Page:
The following five sets move from interior domestic spaces to outside sites for adventure and commerce. We consider each set on its own terms, cumulatively working toward an understanding of the Friends line as a complex reflection of millennial experiences and contradictions.

Stephanie’s Bedroom

Stephanie, the bubbly blonde Friend, is featured in a compact ($10 retail) set that allows children to construct her room out of 95 pieces. The set includes sports equipment (ambiguously a hockey stick or a golf club, and a putting green, as well as a water bottle). There is also a shrine on her dresser with a trophy, a pennant, MVP sticker, and foam finger for waving at sporting events. Her dog, Dash, also resides in the room – with a bone in a dish and a little doghouse. (On the top of the set box, Stephanie is depicted doing push-ups next to her water bottle and trophy, as Dash looks on.)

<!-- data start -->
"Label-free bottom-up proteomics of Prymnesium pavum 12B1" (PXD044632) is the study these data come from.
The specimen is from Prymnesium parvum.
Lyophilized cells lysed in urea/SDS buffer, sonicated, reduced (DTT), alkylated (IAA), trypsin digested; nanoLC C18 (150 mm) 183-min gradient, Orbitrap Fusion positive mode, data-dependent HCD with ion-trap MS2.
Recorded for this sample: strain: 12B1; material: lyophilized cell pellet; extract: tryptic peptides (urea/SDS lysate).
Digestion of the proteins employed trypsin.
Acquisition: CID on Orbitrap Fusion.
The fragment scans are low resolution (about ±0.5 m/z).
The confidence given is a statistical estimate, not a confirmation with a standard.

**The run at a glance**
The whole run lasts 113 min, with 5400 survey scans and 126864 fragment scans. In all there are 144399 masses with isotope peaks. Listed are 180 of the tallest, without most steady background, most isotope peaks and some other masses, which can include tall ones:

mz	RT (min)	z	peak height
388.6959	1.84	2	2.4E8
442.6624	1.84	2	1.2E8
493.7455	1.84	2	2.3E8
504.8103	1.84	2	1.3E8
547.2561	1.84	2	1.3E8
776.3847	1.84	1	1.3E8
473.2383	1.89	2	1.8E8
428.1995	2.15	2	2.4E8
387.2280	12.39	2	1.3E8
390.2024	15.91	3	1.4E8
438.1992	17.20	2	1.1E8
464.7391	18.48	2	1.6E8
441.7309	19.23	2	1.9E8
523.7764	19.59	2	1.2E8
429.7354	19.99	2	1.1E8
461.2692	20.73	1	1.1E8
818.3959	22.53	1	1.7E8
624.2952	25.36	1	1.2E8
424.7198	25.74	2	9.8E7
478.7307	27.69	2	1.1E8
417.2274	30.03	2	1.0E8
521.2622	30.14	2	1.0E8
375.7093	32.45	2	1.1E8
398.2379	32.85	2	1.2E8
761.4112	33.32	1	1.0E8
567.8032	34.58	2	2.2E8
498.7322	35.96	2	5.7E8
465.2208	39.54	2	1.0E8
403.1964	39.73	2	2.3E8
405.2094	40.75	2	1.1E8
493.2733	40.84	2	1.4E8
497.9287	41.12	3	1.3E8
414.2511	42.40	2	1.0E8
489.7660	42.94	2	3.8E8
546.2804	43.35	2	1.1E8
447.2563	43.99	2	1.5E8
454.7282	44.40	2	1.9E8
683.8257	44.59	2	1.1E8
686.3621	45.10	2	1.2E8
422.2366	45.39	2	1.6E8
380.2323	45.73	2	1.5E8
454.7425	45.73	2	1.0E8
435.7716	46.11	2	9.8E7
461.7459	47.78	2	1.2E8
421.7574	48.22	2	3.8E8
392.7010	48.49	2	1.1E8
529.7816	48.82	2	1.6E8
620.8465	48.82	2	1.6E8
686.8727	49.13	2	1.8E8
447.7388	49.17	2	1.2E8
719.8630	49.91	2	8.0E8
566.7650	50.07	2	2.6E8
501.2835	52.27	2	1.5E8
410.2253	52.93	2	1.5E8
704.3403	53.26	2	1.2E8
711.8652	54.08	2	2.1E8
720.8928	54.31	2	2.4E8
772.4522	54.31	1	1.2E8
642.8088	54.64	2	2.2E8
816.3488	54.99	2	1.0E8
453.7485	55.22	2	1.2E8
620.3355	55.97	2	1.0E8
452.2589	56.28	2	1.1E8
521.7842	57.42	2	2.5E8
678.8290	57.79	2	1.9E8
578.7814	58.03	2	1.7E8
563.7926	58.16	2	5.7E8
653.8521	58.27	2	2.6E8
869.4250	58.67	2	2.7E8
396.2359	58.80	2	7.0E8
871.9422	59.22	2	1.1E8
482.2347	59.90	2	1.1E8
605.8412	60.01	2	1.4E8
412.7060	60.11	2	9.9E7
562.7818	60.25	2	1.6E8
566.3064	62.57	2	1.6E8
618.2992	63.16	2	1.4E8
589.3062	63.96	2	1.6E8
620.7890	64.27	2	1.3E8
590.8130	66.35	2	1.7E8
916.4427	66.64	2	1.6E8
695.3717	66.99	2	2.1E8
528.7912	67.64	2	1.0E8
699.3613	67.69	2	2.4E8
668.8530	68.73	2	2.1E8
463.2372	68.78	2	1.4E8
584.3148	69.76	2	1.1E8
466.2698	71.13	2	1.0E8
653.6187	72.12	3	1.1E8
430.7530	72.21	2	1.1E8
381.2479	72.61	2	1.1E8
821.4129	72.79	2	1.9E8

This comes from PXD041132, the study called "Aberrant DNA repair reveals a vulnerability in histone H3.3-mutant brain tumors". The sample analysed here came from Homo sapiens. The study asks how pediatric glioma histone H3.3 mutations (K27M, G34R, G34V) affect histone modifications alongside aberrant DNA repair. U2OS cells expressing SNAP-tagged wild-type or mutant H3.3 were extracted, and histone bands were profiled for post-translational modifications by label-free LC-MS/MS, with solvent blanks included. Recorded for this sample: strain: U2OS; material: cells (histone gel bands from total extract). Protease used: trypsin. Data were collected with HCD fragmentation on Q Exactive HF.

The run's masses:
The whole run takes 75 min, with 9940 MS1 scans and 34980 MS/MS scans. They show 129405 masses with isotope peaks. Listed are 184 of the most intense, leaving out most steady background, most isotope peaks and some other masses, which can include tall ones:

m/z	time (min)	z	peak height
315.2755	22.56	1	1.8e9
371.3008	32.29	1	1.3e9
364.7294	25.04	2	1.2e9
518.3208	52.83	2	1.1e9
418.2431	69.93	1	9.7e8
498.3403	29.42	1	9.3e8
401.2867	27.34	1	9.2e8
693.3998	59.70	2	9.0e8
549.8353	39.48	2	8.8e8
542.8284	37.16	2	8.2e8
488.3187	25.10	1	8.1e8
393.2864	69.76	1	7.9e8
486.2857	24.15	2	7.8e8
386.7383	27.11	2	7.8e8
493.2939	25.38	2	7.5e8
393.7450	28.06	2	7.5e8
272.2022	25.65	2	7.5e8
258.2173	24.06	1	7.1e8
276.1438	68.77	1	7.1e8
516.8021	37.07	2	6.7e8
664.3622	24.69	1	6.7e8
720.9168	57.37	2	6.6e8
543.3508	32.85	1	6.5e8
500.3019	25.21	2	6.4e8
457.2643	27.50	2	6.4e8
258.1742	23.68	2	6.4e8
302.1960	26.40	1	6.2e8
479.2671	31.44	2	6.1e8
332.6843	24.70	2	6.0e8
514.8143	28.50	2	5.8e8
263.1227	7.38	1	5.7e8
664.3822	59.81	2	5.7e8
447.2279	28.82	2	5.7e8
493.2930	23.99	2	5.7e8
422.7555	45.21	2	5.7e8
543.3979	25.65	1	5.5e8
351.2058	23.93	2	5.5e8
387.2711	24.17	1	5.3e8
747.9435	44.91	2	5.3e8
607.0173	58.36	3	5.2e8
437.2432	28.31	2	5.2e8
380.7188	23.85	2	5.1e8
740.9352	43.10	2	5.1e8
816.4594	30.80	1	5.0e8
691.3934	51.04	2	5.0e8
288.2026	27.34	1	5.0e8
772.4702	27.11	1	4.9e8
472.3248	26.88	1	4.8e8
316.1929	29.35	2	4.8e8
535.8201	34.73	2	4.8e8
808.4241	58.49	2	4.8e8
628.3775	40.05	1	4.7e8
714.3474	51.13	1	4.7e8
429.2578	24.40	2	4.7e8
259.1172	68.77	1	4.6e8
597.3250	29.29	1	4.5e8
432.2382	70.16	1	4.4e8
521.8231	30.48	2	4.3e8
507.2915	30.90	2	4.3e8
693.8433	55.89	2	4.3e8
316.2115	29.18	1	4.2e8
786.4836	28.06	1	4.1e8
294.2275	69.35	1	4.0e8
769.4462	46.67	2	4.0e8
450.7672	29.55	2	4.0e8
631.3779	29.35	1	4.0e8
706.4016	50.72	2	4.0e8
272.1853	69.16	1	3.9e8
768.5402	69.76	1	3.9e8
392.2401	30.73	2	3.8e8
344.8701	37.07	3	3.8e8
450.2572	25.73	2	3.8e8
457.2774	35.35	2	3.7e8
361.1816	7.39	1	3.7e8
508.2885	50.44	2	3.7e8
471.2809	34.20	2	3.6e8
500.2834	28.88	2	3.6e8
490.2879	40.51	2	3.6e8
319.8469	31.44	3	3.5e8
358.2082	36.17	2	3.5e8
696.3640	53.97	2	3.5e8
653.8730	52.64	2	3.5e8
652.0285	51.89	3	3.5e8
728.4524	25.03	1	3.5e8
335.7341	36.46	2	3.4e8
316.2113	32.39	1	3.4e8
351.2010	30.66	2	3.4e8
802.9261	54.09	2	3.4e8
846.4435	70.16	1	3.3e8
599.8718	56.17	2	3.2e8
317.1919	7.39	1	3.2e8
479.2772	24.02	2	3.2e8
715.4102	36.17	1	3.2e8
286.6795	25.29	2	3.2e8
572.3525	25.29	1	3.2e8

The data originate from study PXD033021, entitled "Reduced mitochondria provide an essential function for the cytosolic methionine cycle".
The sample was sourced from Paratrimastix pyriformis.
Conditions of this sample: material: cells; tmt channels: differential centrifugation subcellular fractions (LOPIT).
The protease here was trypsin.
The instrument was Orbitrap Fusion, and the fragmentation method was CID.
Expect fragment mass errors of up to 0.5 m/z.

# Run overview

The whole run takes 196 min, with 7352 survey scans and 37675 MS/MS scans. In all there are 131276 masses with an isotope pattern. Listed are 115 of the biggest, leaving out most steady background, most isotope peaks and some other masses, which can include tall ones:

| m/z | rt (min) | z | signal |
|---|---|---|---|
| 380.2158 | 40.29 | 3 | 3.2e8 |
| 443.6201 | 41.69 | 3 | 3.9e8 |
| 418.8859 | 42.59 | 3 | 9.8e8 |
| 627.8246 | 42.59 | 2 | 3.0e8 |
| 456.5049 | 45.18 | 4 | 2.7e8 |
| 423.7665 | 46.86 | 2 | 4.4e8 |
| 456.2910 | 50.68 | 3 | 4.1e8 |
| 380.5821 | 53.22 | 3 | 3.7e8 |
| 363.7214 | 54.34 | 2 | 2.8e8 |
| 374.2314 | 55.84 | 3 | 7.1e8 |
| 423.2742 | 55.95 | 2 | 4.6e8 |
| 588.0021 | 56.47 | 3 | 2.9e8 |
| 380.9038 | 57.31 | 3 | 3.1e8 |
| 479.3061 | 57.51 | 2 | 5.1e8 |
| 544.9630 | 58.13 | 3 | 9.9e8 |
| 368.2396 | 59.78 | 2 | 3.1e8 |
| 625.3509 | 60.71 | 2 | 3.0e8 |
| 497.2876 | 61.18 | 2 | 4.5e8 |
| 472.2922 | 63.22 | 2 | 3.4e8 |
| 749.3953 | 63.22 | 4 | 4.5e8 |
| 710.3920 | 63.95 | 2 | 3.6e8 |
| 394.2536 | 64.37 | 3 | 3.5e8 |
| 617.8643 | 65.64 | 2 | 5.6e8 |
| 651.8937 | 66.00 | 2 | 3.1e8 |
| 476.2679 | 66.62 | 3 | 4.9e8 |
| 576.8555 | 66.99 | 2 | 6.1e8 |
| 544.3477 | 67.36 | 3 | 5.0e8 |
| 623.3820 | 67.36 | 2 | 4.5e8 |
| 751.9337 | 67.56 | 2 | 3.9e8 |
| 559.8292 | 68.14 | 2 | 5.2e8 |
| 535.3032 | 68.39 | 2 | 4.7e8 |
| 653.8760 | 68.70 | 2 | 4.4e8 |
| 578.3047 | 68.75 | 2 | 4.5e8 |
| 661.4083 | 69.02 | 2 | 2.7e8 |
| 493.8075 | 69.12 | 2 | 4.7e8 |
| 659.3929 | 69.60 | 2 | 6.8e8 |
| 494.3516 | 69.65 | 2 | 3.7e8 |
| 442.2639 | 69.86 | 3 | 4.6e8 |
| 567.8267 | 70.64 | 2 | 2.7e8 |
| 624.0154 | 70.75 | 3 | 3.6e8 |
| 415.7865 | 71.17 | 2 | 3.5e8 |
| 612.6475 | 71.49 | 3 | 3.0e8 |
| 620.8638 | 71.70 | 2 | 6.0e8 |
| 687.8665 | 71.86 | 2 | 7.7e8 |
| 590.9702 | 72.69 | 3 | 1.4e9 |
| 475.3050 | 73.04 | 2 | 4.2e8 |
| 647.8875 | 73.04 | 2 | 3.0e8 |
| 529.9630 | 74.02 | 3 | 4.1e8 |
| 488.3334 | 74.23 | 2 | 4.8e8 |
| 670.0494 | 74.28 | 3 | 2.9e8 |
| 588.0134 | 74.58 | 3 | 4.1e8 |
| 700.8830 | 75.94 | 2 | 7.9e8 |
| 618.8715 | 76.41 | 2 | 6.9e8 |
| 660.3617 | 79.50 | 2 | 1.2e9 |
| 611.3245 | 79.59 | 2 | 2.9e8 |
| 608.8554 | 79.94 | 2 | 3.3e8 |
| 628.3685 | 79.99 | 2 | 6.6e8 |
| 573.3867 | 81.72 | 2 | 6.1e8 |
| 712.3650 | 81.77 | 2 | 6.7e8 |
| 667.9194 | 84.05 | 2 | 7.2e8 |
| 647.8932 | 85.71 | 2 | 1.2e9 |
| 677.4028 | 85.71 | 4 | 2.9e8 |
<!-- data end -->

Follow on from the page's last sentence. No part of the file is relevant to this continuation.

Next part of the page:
It is clear by her decorations and memorabilia that she is meant to be the embodiment of Type A personality, whose perfectionism manifests itself through athletic achievement. She possesses enough responsibility to be a star athlete and care for a pet, all while keeping an impeccably neat bedroom. The intentional balance of teenage interests pursued with an adult-like focus and responsibility makes Stephanie a complex character who projects the “you can have it all” message to girls in the Lego Friends’ target market. Everything within Stephanie’s bedroom sends signals informing the children who build it that hard work can pay off. The fruits of her sporting labors are in plain sight. It can even be argued that assembling the room itself is a victory to the kids who complete it.